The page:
The UK government has concluded that members of the Muslim Brotherhood are possible extremists but stopped short of banning the organisation, David Cameron announced on Thursday as he published a long-awaited review.
The review, which was ordered by the prime minister in 2014, found that the Muslim Brotherhood – an Islamic political group founded in Egypt in 1928 – had provided a "rite of passage for some individuals and groups who had gone on to engage in violence and terrorism". It also said "aspects" of the group's beliefs "ran counter to British values".
In a written ministerial statement to parliament, Cameron said parts of the organisation had a "highly ambiguous relationship with violent extremism".
"The main findings of the Review support the conclusion that membership of, association with, or influence by the Muslim Brotherhood should be considered as a possible indicator of extremism," he said.
The review did not call for the organisation to be banned at this stage. The government will "keep under review whether the views or activities of the Muslim Brotherhood meet the legal test for proscription", Cameron said.
Other measures that could be considered include "refusing visas to members and associates of the Muslim Brotherhood who are on record as having made extremist comments" and monitoring charities linked to the organisation suspected of funding the group's activities overseas.
However, the Muslim Brotherhood told BuzzFeed News it rejects the findings of the report and plans to challenge the government in court.
The report also said the Muslim Brotherhood had "selectively used violence and sometimes terror in pursuit of their institutional goals".
"Their public narrative, notably in the West, emphasised engagement not violence," the report said. "But there have been significant differences between Muslim Brotherhood communications in English and Arabic."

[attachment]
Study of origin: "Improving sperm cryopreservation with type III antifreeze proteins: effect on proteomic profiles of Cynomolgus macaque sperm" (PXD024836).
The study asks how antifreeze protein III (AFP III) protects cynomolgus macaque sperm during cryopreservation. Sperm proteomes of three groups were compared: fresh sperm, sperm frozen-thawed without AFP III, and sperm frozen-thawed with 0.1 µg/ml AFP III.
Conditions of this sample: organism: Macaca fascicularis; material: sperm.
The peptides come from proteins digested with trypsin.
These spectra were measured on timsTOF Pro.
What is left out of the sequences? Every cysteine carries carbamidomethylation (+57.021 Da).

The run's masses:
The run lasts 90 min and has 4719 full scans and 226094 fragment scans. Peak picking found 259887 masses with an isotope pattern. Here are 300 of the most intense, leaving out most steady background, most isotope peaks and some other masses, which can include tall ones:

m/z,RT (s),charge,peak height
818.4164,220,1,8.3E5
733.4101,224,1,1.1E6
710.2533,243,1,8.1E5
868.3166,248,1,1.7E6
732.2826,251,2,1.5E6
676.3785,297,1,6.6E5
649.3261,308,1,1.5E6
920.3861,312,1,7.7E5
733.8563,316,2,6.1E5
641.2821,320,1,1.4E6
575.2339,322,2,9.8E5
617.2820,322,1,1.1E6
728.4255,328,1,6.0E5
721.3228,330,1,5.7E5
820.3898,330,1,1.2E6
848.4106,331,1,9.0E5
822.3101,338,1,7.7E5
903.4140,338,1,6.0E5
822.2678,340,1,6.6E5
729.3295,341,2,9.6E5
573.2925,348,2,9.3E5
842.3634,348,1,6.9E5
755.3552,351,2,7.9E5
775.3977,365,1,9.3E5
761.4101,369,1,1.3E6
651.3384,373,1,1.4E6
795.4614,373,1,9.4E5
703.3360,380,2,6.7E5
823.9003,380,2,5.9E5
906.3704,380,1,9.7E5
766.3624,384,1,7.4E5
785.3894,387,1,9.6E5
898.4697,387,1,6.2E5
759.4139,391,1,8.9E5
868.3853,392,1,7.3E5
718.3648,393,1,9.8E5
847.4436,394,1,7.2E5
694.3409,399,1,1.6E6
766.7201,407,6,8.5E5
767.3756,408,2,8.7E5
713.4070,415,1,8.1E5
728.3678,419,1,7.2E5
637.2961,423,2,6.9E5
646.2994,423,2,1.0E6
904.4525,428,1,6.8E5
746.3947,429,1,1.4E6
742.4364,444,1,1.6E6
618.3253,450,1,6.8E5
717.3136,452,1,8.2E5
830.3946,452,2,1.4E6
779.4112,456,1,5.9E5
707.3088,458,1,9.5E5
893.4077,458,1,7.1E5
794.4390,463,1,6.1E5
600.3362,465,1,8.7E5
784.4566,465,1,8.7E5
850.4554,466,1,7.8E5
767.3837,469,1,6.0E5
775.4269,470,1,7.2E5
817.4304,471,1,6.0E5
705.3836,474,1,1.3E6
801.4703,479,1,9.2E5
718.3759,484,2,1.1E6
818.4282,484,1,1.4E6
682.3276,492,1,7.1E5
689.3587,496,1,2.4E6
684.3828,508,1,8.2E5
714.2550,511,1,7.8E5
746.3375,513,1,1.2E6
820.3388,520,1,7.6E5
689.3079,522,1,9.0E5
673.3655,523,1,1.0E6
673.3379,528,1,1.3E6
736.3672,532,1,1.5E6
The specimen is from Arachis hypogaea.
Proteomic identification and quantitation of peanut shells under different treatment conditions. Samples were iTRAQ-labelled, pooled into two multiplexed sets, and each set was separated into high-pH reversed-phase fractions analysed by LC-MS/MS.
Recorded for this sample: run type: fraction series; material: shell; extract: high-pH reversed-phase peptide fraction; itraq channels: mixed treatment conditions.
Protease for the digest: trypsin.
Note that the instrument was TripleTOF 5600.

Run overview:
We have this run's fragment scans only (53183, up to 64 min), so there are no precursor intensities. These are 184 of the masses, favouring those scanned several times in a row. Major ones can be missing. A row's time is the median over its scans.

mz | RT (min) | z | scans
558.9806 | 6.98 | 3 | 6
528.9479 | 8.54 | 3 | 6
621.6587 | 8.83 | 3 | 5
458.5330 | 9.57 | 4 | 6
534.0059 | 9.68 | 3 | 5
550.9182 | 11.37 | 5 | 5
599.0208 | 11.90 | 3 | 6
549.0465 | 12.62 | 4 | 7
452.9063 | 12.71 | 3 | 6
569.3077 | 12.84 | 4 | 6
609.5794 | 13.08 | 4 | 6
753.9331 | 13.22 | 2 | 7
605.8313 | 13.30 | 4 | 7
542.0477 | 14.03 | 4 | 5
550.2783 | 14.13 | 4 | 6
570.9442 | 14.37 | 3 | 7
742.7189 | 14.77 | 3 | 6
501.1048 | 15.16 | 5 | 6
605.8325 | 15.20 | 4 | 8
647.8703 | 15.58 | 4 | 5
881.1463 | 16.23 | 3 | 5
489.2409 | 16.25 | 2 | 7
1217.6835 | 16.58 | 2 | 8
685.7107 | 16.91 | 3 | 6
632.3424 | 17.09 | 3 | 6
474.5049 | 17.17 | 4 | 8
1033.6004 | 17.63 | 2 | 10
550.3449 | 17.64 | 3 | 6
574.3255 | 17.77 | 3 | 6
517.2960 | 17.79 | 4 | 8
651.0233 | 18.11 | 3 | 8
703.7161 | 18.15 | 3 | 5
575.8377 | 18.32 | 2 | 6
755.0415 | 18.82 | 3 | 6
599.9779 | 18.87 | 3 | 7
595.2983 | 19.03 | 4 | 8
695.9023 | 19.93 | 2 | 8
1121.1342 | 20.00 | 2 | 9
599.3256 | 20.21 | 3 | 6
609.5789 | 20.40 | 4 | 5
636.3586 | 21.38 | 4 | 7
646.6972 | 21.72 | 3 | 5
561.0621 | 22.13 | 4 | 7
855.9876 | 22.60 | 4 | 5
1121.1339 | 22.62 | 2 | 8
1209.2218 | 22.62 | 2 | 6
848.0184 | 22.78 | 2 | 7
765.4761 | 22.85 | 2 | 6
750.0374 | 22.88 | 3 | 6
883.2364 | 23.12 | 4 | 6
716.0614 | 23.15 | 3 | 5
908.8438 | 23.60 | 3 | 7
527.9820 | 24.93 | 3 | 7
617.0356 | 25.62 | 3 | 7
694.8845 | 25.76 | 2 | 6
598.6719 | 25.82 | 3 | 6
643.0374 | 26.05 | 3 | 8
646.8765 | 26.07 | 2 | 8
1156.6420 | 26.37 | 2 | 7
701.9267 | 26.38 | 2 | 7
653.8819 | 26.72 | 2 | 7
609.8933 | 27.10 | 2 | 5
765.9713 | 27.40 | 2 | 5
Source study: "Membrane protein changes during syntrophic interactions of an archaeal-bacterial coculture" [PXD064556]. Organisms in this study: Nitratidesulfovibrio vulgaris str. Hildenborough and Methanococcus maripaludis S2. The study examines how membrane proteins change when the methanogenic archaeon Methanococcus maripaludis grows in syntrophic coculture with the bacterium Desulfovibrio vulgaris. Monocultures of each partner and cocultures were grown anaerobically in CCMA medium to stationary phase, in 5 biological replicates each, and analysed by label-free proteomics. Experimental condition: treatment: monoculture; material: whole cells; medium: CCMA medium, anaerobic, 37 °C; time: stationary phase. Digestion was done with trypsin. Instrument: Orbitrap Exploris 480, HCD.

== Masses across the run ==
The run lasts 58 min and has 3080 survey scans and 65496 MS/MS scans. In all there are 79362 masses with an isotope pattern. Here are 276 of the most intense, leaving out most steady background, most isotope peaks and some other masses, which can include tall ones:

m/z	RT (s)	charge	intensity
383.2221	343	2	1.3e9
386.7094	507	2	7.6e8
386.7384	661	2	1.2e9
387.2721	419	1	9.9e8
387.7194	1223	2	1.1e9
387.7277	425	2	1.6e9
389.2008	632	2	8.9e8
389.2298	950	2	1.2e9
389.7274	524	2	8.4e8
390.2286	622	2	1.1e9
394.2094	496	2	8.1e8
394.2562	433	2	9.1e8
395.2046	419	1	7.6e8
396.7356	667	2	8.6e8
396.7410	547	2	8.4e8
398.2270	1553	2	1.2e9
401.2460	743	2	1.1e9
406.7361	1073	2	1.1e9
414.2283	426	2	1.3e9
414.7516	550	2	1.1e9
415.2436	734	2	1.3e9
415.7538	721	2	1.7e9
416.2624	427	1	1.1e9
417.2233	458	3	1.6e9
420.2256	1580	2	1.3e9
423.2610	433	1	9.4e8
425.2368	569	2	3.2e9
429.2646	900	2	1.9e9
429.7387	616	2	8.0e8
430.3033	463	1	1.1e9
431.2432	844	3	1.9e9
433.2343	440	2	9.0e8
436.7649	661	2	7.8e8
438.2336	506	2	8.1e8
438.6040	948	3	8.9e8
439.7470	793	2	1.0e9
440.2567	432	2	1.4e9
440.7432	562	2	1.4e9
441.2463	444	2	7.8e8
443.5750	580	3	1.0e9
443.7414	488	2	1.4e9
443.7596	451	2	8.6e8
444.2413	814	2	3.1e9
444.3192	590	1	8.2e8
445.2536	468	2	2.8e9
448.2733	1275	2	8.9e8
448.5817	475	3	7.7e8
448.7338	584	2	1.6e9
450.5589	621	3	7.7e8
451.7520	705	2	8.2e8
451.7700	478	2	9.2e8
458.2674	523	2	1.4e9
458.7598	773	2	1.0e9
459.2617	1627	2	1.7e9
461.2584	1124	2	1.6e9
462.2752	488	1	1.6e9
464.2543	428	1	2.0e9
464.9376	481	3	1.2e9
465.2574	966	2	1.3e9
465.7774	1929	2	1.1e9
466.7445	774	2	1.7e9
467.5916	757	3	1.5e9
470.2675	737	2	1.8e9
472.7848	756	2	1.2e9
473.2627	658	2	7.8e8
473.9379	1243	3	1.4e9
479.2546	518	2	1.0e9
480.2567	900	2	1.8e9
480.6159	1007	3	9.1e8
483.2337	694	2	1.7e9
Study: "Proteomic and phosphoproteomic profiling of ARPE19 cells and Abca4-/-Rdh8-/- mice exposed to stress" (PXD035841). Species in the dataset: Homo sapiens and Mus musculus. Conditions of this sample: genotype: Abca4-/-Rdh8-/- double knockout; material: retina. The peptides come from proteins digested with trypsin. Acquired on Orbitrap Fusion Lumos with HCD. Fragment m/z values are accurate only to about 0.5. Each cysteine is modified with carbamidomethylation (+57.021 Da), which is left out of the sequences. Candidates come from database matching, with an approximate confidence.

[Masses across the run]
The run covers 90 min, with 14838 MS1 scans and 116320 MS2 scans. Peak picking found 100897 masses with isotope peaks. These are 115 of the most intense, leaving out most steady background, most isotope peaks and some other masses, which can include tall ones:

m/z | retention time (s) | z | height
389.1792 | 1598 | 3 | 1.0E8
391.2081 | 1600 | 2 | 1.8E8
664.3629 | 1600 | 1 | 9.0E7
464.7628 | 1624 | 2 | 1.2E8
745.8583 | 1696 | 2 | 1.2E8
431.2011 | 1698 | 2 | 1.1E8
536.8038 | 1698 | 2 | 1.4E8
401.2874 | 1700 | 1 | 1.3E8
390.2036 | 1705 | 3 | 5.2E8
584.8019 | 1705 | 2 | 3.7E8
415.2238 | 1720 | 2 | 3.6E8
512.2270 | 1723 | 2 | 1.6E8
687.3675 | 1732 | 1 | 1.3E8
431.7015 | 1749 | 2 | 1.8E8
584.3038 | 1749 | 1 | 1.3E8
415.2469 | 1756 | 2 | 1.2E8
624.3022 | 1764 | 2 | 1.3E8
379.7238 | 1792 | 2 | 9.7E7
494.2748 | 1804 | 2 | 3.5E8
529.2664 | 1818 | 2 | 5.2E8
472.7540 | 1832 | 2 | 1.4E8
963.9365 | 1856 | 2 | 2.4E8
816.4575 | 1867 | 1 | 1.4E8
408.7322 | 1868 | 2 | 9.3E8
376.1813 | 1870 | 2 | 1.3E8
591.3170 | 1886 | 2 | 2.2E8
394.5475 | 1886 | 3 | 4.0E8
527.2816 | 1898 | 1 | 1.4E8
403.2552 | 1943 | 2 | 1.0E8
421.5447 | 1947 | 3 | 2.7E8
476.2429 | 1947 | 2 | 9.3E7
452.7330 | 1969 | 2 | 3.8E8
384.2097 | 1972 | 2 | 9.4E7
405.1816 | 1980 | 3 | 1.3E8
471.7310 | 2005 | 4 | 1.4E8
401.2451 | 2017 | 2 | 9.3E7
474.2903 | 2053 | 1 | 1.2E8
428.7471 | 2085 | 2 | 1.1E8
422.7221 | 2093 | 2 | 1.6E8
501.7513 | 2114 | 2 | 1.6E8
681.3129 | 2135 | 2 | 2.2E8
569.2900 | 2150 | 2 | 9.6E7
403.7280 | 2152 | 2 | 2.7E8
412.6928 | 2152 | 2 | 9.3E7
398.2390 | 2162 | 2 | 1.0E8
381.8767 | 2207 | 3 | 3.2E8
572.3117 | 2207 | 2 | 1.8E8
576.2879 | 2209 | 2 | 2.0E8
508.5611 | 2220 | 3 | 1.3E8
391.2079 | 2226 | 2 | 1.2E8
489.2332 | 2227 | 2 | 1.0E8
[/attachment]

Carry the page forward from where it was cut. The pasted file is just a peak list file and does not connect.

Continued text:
Although the report conceded that the Muslim Brotherhood in the UK has "publicly committed to political engagement", it warned that "even by mid-2014, statements from Egyptian Muslim Brotherhood-linked media platforms seem to have deliberately incited violence."
Though the report was commissioned early last year, publication of its findings has consistently been delayed, prompting accusations that the government was withholding it to avoid upsetting allies in the Middle East.
The review was led by former British ambassador to Saudi Arabia Sir John Jenkins. Although little has been said about what prompted it, some have speculated that it was called after pressure from Saudi Arabia and other key partners in the region.
Saudi Arabia, the UAE, and Egypt all list the Muslim Brotherhood as a terrorist organisation, meaning membership can result in long prison sentences or even the death penalty.
The review found that the organisation has had a "significant influence" on the main national groups that represent Muslim communities, charities, and mosques in the UK.
Individuals associated with the group in this country had also characterised the UK as "fundamentally hostile to Muslim faith and identity" and expressed support for Hamas terrorist attacks, Cameron said.
The report said its primary aim of creating a caliphate under Sharia law should be seen "primarily as a political project".
Although the review does not accuse the Muslim Brotherhood of being a violent organisation and acknowledges that it stated its opposition to al-Qaeda, Cameron said the organisation had "never credibly denounced the use made by terrorist organisations of the work of Sayyid Qutb, one of the Brotherhood's most prominent ideologues".
Responding to the report, Yehia Hamed, head of foreign relations for the Muslim Brotherhood said:
"The Muslim Brotherhood does not accept the findings outlined in the Prime Minister's statement. We do not accept that these conclusions can be based on credible evidence.
"The Muslim Brotherhood has worked tirelessly to promote the rule of law and democracy in the Middle East. We are most concerned that the Prime Minister's statement will afford comfort to those regimes in the region that abuse human rights in order to maintain their own autocratic rule."
Hamed said lawyers acting for the organisation's had "repeatedly requested right to reply" of criticism during the review to ensure the report was "well informed and credible" but that this had been denied.
The group also announced it "planned to challenge the process of the review and its findings in court".
Hussein Kesvani is a reporter for BuzzFeed News and is based in London.
Contact Hussein Kesvani at Hussein.Kesvani@BuzzFeed.com.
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